Street photography also called candid photography, is about documenting everyday life and society on the streets. Great street photographs always say a story about life; they speak to us; they fill us with an emotion; or they give us insight. Now let’s come to my 50 tips to improve your street photography. I hope you find them to be insightful and instructive. Get ready for a long scroll!
If you feel it’s too much to read, check out my video about these 50 tips for Street Photography…
According to me, any camera of any make is fine for street photography. You may also use your mobile phone if you don’t have a camera. If you have a camera, it’s better to use a wide lens that allows you to be a part of the scene and capture its complete essence!
I use Aperture Priority and set my aperture around f/5. I keep my ISO such that my shutter speed is around 1/100. In broad daylight, ISO 100 gives me that, but in ambient light I may go to ISO 500-1600; it all depends upon the light. My metering is matrix and white balance is auto.
3. Shoot In RAW
RAW files give you a lot more scope to change the image in post production than JPEGs do. You can also decide later whether to choose colour or black and white.
4. Use Burst Mode
Set your camera to shoot continuously as you keep the shutter button pressed. This allows you to capture more frames of your subject, and who knows when the subject may make a quirky expression or gesture that may make for a great shot.
5. Know Your Location
Before you head out to shoot, do a little bit of research about that place, even if that place is in your city. Study the photographs of other photographers of that place on Google or Instagram, and see how you can click them in your own way. Watch for events in your area. Check the local newspaper or online events calendars.
6. Start Local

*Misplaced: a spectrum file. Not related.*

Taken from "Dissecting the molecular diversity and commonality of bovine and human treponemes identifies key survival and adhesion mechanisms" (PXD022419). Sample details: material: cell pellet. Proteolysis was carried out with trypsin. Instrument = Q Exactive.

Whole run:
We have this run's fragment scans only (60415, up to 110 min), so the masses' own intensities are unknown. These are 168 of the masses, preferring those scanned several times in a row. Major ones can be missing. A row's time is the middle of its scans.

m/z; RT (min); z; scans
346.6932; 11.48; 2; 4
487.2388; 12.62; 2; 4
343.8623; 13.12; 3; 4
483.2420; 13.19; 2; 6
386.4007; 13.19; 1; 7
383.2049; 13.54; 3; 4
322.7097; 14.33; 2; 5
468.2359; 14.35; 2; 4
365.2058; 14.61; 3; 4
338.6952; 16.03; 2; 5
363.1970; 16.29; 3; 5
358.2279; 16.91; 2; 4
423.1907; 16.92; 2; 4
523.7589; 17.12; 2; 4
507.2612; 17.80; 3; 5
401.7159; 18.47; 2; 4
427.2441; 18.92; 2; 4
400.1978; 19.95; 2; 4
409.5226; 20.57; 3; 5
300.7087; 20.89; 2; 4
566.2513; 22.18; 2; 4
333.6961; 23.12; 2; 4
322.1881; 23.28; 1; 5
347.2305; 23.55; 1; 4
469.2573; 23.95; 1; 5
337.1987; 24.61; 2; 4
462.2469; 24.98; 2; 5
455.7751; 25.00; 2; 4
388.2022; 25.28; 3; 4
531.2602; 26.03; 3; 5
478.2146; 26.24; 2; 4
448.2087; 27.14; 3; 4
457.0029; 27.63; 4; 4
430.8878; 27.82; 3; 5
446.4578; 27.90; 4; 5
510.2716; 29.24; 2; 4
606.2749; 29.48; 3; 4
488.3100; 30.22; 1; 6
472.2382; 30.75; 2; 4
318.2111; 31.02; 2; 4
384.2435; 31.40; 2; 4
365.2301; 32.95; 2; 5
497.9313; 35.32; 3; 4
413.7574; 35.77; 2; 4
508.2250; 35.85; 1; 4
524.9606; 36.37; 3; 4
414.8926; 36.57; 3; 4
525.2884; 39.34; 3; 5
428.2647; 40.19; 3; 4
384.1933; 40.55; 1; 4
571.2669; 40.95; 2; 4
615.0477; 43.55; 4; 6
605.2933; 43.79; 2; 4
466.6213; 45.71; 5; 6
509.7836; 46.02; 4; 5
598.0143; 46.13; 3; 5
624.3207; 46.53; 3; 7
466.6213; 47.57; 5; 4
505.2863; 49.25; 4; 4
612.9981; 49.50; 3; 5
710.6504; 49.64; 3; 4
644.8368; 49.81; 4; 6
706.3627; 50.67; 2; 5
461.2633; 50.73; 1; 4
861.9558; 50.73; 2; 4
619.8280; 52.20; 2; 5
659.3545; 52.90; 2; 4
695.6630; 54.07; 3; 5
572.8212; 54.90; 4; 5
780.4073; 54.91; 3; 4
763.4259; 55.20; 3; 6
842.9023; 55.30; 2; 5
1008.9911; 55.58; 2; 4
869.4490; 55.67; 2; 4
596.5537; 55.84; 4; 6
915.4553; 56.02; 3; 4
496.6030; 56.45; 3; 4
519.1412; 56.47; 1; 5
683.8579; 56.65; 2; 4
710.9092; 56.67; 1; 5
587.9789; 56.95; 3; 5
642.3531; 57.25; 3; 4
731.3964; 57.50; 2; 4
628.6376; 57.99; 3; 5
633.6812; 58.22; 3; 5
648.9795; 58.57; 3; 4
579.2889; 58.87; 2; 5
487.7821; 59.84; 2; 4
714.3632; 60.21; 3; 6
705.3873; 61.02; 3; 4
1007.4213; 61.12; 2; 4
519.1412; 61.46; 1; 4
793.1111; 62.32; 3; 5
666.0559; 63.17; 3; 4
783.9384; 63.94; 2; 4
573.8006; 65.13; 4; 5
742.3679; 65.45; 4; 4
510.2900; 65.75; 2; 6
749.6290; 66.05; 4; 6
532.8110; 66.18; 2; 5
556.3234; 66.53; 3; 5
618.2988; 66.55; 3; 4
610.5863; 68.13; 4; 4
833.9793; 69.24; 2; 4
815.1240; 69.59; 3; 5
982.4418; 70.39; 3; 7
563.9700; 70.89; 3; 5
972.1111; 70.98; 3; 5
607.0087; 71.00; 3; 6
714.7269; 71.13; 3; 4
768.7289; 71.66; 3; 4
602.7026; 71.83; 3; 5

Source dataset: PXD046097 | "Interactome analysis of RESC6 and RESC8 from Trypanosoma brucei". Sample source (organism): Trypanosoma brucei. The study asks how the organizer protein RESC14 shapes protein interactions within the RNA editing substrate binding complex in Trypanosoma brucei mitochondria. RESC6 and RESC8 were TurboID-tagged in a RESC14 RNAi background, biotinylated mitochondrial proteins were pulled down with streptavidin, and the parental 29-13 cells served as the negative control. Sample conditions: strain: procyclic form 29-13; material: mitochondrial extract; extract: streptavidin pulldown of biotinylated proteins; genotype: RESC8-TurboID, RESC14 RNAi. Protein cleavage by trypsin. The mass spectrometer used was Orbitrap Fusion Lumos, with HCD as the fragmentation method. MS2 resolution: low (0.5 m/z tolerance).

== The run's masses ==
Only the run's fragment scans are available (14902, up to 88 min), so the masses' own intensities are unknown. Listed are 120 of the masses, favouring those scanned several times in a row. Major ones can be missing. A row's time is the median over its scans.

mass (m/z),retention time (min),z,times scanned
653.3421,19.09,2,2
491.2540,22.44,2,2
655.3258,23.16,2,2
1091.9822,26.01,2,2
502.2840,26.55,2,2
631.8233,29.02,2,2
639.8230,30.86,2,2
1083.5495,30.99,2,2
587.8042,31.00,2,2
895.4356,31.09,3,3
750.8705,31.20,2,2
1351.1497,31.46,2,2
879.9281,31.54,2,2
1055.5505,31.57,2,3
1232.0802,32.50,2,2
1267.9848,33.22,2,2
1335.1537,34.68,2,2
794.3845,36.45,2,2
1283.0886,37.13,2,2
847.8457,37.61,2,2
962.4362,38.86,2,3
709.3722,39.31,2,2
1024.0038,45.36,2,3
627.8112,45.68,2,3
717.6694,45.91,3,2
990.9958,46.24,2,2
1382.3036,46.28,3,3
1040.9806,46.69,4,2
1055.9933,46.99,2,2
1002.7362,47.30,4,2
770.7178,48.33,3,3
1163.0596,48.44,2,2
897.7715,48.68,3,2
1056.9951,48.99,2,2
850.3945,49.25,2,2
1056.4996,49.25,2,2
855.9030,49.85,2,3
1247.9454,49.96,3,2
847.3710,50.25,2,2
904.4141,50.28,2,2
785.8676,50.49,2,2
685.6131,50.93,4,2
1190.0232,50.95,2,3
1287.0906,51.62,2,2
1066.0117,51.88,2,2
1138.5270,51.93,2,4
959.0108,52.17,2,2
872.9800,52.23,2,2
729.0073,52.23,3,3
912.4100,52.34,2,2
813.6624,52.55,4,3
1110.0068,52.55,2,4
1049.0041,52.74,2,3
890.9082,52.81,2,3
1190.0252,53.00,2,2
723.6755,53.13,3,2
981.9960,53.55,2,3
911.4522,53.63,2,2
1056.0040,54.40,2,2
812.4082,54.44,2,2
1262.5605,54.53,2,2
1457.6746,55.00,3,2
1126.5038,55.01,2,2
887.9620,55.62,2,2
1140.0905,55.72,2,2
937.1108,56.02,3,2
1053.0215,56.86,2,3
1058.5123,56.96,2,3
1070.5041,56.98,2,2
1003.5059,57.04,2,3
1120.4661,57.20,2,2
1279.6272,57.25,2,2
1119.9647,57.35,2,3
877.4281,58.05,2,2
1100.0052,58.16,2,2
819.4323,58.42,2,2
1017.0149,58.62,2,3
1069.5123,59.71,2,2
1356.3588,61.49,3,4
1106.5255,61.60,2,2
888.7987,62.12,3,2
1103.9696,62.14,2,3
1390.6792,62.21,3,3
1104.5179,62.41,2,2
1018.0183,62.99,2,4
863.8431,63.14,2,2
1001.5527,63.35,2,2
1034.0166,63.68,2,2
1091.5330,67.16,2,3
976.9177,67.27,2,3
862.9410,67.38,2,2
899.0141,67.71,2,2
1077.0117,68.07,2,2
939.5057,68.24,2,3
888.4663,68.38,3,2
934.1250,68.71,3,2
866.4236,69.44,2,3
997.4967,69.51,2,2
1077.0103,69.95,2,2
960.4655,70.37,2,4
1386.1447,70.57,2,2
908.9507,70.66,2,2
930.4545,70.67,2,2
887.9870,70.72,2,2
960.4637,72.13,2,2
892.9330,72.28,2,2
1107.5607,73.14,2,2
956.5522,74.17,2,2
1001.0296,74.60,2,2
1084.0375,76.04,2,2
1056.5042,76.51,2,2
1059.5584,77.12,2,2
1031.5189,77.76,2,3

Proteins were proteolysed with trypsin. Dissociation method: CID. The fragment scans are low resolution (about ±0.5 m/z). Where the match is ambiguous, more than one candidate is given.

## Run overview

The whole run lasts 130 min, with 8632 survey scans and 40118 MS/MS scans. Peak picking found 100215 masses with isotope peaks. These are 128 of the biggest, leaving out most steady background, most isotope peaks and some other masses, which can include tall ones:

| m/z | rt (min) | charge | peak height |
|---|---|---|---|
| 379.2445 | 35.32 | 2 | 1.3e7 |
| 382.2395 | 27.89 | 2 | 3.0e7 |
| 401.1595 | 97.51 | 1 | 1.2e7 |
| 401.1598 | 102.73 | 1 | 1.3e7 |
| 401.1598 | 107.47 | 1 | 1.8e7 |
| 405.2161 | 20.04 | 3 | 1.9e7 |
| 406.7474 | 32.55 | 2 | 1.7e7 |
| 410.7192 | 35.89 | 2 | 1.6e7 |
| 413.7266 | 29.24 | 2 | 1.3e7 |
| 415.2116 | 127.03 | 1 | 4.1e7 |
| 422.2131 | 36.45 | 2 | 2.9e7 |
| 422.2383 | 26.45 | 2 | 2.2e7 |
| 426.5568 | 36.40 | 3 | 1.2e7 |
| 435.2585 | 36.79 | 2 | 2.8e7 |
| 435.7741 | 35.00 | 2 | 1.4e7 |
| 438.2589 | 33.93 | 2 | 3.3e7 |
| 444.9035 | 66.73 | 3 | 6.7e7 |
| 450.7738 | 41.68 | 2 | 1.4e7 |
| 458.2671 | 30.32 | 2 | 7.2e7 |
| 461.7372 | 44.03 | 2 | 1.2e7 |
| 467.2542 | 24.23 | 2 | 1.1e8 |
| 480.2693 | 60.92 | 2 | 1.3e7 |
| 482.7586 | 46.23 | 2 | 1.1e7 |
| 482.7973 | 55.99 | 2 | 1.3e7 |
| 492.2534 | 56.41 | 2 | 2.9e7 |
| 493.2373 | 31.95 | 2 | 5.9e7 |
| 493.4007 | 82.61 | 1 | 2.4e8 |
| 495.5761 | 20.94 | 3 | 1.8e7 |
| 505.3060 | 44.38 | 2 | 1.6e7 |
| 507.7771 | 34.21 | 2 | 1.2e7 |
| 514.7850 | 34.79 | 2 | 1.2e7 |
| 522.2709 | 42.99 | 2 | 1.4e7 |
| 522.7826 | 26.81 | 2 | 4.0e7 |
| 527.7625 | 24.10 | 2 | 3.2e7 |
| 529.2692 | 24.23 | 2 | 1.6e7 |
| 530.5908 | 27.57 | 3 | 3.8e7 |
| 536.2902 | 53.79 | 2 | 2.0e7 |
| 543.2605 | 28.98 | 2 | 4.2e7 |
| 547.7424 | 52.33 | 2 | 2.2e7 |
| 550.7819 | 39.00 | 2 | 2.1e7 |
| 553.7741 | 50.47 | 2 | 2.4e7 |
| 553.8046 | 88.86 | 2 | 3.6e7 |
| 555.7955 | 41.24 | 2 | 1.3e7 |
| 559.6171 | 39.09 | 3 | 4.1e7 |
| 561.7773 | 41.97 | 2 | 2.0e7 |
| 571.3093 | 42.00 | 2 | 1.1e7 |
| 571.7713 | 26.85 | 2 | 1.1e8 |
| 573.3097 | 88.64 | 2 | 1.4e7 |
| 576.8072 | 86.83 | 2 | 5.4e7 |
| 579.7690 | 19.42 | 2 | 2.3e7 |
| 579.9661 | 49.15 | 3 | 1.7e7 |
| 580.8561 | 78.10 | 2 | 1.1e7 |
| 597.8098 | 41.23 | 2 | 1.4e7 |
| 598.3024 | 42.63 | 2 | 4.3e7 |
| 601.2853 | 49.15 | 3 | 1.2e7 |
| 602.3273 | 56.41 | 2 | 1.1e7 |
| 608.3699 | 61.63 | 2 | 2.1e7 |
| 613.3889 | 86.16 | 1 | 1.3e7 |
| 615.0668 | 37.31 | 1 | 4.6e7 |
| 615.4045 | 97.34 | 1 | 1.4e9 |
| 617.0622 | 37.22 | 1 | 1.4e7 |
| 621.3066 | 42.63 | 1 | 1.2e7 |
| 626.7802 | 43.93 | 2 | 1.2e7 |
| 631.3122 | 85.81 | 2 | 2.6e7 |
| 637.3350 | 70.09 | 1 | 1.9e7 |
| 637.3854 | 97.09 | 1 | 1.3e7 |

Don’t go searching for a “Special Place” when shooting street photography. The interesting place is usually the one that’s closest to your home. And an advantage of shooting locally is that you would have a feel for where to go and where’s best avoided.
Wear dark or dull clothes so you don’t stand out. It can be damn useful for clicking those candid shots and not getting noticed.
8. Get Close
Using a wide-angle lens enables you to get nice and close to your subjects. If your images aren’t how you visualized them, then you may need to get closer; so use your feet as your zoom to be sure you’re in the right place at the right time.
9. Ignore The Voice In Your Mind
Sometimes you may fear that what if people get angry if you photograph them. Or else they may stare and you may feel uncomfortable. Just ignore the voice in your mind and get started. People may stare at you, laugh at you, scold you, whatever, but they are gonna forget about you after a minute. But the photos you click are gonna be with you for years.
10. Ask For Permission
People love getting their photos taken, and as long as you act courteous and casual about it. But if someone refuses, don’t take it to heart. Thank that person anyway and move on to the next subject.
11. Develop Your People Skills
Let people see you as a participant rather than an observer. They know you’re there to take pictures. Do so politely and without obstructing the flow of life around you.
12. Don’t Shoot People From The Back
When I started to shoot street photography, I was very timid. I mostly shot the back of peoples’ heads— so they wouldn’t notice me. When you capture more faces in your street photography, your photos will have more vigor, energy, and dynamism. I know it is scary, but just do it.
Okay so if you are still scared to photograph people, try pretending that you are shooting something behind the subject. You may make the person feel that you are photographing the building behind him, and so he may not bother much about it.
14. Direct Your Subject
If you do come across a friendly and obliging subject, ask him to pose for you to make better photos. Have a few compositions in your mind so that you can try them out without keeping your subject waiting for a long time.
15. Use The Viewfinder
Don’t try to overcome your fear of shooting street photography by shooting with the live view, and not looking through the viewfinder. Be confident. By not shooting from the hip, you’re signaling to the world that you’re not doing anything wrong, just doing your job.